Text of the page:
An example of this is the transportation of chemical hazards by sea. Shippers must include the potential environmental hazards of chemicals on SDSs when moving marine pollutants.
To meet OSHA standards, safety data sheets must include all 16 sections in The Purple Book, the international guide to hazardous communication.
- Identification of the product name, manufacturer or distributor and other key information.
- Hazards identification
- Composition/information on ingredients
- First aid measures
- Firefighting measures
- Accidental release measures
- Handling and storage
- Exposure controls/personal protection
- Physical and chemical properties
- Stability and reactivity
- Toxicological information
- Ecological information
- Disposal considerations
- Transport information
- Regulatory information
- Other information including the date the safety data sheet was prepared or last revised.
Manufacturers develop hazard statements based on specific criteria for the classification of health and physical hazards developed by the Consumer Product Safety Commission and other safety organizations. Thus, labels and safety data sheets accurately reflect the degree of hazard. For example, when determining whether a substance will be classified as a flammable liquid, a chemist reviews certain criteria including the flash point of the liquid. Based on this hazard classification, the chemical’s package will include a statement like this: “Keep away from heat/sparks/open flame/hot surfaces.”
Labels and Signal Words
The GHS and HCS require chemical manufacturers and importers to label packages with harmonized signal words, GHS pictograms, and hazard statements for each category of a class of hazardous chemicals. The new label elements enable employees exposed to workplace chemicals to more quickly obtain and understand information about the hazards of chemicals. An example of an effective label is “Causes damage to kidneys through prolonged or repeated exposure when absorbed through the skin.”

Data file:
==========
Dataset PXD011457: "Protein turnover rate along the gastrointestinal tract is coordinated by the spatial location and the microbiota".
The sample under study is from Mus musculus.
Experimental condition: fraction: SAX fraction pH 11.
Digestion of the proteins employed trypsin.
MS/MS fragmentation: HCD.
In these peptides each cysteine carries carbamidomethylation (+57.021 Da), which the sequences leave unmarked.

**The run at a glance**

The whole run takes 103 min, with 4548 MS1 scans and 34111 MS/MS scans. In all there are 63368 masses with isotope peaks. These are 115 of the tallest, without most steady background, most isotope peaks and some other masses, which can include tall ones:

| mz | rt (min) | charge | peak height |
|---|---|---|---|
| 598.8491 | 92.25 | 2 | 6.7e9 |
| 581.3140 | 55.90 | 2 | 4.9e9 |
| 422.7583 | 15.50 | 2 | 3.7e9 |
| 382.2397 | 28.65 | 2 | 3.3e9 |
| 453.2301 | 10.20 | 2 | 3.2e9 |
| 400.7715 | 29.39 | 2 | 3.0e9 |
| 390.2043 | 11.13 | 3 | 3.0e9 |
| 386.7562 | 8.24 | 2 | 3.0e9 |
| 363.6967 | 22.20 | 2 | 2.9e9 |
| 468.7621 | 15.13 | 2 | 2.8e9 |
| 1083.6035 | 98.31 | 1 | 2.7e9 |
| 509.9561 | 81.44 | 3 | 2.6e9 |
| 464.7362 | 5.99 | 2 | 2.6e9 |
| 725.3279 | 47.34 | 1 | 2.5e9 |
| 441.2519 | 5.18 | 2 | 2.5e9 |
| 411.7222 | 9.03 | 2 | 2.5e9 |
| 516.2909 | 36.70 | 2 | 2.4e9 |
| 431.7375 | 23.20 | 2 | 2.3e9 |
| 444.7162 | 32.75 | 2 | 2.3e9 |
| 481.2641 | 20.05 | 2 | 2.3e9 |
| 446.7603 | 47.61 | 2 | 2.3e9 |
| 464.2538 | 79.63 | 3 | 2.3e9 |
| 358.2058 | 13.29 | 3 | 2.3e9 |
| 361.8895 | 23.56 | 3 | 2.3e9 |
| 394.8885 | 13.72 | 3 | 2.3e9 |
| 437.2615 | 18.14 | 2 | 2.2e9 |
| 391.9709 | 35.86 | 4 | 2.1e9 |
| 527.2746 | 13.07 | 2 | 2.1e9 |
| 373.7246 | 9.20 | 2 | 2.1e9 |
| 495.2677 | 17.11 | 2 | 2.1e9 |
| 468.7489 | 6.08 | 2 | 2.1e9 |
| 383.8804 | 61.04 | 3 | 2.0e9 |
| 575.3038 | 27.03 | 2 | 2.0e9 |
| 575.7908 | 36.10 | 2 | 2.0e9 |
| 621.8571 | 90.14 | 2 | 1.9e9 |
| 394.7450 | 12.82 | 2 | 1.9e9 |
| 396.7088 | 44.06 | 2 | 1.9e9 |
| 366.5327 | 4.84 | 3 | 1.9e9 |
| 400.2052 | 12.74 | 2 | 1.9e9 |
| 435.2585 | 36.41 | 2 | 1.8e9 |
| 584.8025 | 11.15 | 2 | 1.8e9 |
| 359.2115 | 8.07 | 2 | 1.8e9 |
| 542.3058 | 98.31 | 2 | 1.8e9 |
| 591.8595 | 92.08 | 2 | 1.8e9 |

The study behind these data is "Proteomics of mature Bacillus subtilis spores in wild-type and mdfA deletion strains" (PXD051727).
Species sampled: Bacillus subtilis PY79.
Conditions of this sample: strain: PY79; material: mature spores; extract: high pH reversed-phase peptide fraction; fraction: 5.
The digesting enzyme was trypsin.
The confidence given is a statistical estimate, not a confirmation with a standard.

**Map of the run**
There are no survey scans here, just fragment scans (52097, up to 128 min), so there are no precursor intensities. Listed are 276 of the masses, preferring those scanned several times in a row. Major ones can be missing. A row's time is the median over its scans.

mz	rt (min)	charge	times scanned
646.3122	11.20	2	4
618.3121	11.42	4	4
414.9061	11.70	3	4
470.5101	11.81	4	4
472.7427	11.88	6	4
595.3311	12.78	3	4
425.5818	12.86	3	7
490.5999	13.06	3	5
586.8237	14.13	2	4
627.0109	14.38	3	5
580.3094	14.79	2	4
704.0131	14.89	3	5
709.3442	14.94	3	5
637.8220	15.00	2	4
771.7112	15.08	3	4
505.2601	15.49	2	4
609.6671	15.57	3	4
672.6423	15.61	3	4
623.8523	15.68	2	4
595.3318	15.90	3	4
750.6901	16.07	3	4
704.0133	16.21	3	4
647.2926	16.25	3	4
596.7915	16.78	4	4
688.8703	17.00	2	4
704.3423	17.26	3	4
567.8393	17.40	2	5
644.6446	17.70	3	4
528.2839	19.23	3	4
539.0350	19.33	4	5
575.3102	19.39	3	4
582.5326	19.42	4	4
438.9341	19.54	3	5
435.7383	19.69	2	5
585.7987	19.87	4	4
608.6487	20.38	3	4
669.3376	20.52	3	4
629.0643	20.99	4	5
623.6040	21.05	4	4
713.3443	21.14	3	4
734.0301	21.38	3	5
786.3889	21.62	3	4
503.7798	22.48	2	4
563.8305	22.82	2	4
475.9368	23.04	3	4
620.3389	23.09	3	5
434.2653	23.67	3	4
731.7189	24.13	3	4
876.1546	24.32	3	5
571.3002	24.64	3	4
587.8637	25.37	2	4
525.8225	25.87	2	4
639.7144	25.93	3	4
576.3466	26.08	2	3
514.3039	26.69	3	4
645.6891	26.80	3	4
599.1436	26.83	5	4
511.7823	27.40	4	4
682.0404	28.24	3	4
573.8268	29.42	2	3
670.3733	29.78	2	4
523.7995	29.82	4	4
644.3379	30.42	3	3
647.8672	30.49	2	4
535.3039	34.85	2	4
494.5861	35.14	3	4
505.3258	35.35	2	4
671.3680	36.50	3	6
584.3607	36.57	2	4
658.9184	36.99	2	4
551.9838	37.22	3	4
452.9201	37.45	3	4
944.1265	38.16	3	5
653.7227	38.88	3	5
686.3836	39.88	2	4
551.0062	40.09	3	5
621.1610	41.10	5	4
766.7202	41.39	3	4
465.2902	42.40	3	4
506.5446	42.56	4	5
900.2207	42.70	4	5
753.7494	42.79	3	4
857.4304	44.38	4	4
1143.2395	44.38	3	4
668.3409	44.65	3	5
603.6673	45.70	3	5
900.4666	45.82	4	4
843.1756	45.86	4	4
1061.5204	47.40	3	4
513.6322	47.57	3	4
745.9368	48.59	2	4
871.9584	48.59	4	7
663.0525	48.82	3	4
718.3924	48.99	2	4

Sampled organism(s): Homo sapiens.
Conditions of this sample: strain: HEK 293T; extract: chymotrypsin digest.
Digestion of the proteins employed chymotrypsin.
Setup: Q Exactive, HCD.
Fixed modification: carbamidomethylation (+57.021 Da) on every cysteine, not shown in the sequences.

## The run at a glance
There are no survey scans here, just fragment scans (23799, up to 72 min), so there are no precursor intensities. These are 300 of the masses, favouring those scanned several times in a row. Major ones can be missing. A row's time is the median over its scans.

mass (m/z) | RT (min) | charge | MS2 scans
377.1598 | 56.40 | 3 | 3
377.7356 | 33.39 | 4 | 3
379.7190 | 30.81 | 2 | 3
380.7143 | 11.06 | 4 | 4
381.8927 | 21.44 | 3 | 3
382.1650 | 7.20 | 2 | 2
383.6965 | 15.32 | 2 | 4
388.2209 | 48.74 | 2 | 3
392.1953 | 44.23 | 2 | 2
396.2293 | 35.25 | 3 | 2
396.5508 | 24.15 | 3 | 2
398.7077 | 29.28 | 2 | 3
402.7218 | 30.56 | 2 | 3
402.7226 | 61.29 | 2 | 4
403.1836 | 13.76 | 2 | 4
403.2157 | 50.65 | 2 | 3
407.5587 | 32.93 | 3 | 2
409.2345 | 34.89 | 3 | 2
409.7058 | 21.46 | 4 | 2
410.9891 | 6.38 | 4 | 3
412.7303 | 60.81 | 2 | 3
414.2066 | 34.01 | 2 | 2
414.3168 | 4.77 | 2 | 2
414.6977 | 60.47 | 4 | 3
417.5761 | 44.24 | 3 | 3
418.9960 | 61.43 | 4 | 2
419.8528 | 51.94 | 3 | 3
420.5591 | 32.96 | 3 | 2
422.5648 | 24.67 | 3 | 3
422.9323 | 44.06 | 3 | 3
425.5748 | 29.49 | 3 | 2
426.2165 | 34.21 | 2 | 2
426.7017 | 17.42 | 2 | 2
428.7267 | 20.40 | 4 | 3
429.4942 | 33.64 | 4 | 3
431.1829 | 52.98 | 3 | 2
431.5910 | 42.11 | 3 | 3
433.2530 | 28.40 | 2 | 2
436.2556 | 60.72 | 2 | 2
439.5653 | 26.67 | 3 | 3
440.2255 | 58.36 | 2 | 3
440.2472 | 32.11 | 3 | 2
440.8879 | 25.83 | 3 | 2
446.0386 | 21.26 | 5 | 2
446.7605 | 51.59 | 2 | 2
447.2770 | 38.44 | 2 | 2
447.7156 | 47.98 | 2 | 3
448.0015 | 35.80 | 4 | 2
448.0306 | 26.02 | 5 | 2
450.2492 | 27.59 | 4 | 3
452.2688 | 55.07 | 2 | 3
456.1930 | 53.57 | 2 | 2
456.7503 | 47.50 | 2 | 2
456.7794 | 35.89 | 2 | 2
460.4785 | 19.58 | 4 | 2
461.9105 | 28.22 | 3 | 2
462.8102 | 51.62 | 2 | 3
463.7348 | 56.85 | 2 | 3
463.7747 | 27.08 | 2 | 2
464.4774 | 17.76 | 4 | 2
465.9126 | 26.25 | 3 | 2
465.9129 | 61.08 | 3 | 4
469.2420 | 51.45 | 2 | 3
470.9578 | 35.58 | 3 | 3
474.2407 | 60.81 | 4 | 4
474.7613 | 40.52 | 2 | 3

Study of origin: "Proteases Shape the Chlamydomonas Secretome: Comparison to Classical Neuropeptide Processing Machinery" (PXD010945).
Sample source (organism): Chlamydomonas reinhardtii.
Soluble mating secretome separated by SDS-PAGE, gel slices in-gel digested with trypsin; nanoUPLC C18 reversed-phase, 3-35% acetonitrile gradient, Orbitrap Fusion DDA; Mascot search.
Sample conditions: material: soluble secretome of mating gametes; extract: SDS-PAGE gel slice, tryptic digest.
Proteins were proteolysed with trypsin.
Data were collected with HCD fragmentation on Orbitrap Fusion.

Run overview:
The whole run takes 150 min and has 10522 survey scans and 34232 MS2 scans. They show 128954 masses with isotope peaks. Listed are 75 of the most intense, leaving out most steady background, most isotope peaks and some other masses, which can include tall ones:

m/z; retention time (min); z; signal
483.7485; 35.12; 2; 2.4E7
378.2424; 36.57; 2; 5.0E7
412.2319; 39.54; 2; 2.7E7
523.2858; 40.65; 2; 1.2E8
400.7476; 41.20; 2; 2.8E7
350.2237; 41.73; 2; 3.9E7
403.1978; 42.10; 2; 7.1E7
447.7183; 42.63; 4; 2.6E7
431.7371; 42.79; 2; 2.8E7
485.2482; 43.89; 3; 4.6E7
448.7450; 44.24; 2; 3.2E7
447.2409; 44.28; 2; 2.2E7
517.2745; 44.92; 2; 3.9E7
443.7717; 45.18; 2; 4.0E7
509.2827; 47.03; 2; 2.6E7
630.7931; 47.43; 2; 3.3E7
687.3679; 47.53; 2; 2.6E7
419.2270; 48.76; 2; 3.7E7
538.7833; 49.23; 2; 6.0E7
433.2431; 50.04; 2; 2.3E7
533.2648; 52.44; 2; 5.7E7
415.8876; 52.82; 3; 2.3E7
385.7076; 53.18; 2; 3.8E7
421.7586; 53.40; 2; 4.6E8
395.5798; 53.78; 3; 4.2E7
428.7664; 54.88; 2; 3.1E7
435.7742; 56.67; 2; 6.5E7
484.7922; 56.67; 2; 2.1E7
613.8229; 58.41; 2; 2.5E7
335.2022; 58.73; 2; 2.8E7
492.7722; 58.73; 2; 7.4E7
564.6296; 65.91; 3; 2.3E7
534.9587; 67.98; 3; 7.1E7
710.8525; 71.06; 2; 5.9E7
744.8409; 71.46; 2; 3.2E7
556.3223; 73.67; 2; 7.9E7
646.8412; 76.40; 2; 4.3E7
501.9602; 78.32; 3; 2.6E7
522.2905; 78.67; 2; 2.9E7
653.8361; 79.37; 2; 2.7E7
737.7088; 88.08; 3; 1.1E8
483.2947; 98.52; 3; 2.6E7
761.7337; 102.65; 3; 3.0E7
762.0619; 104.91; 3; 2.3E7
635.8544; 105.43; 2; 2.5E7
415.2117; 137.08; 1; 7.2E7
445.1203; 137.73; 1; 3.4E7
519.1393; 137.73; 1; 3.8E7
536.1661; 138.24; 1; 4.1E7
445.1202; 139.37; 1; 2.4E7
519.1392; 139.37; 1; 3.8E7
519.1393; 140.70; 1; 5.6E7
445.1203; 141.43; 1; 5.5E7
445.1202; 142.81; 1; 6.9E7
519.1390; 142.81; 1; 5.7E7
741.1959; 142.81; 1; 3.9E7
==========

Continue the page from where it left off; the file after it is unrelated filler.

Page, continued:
Manufacturers must include a precautionary statement regarding transportation and storage of a hazardous product The statement needs to recommend measures to minimize or prevent adverse effects resulting from hazard chemical exposure, or improper handling. For example, products with ingredients with acute toxicity exceeding a certain concentration must include a hazard statement.
Training Teams to Communicate About Hazardous Chemicals
The GHS states the importance of training all target audiences to recognize and interpret labeling and/or SDS information, and to take appropriate action in response to chemical hazards. Training requirements should be appropriate for the nature of the hazard. Key stakeholders include workers, emergency responders, and also those responsible for developing labels and SDSs. To a certain extent, the training needs of additional audiences have to be addressed. These should include training for persons involved in chemical transportation, and strategies required for educating consumers in interpreting label information on products that they use.
OSHA requires training employees on the new elements of chemical labels, like pictograms/icons and signal words, and the SDS format. The HSI online course Hazard Communication (HAZCOM GHS) gets employees and managers up-to-speed conveniently and concisely.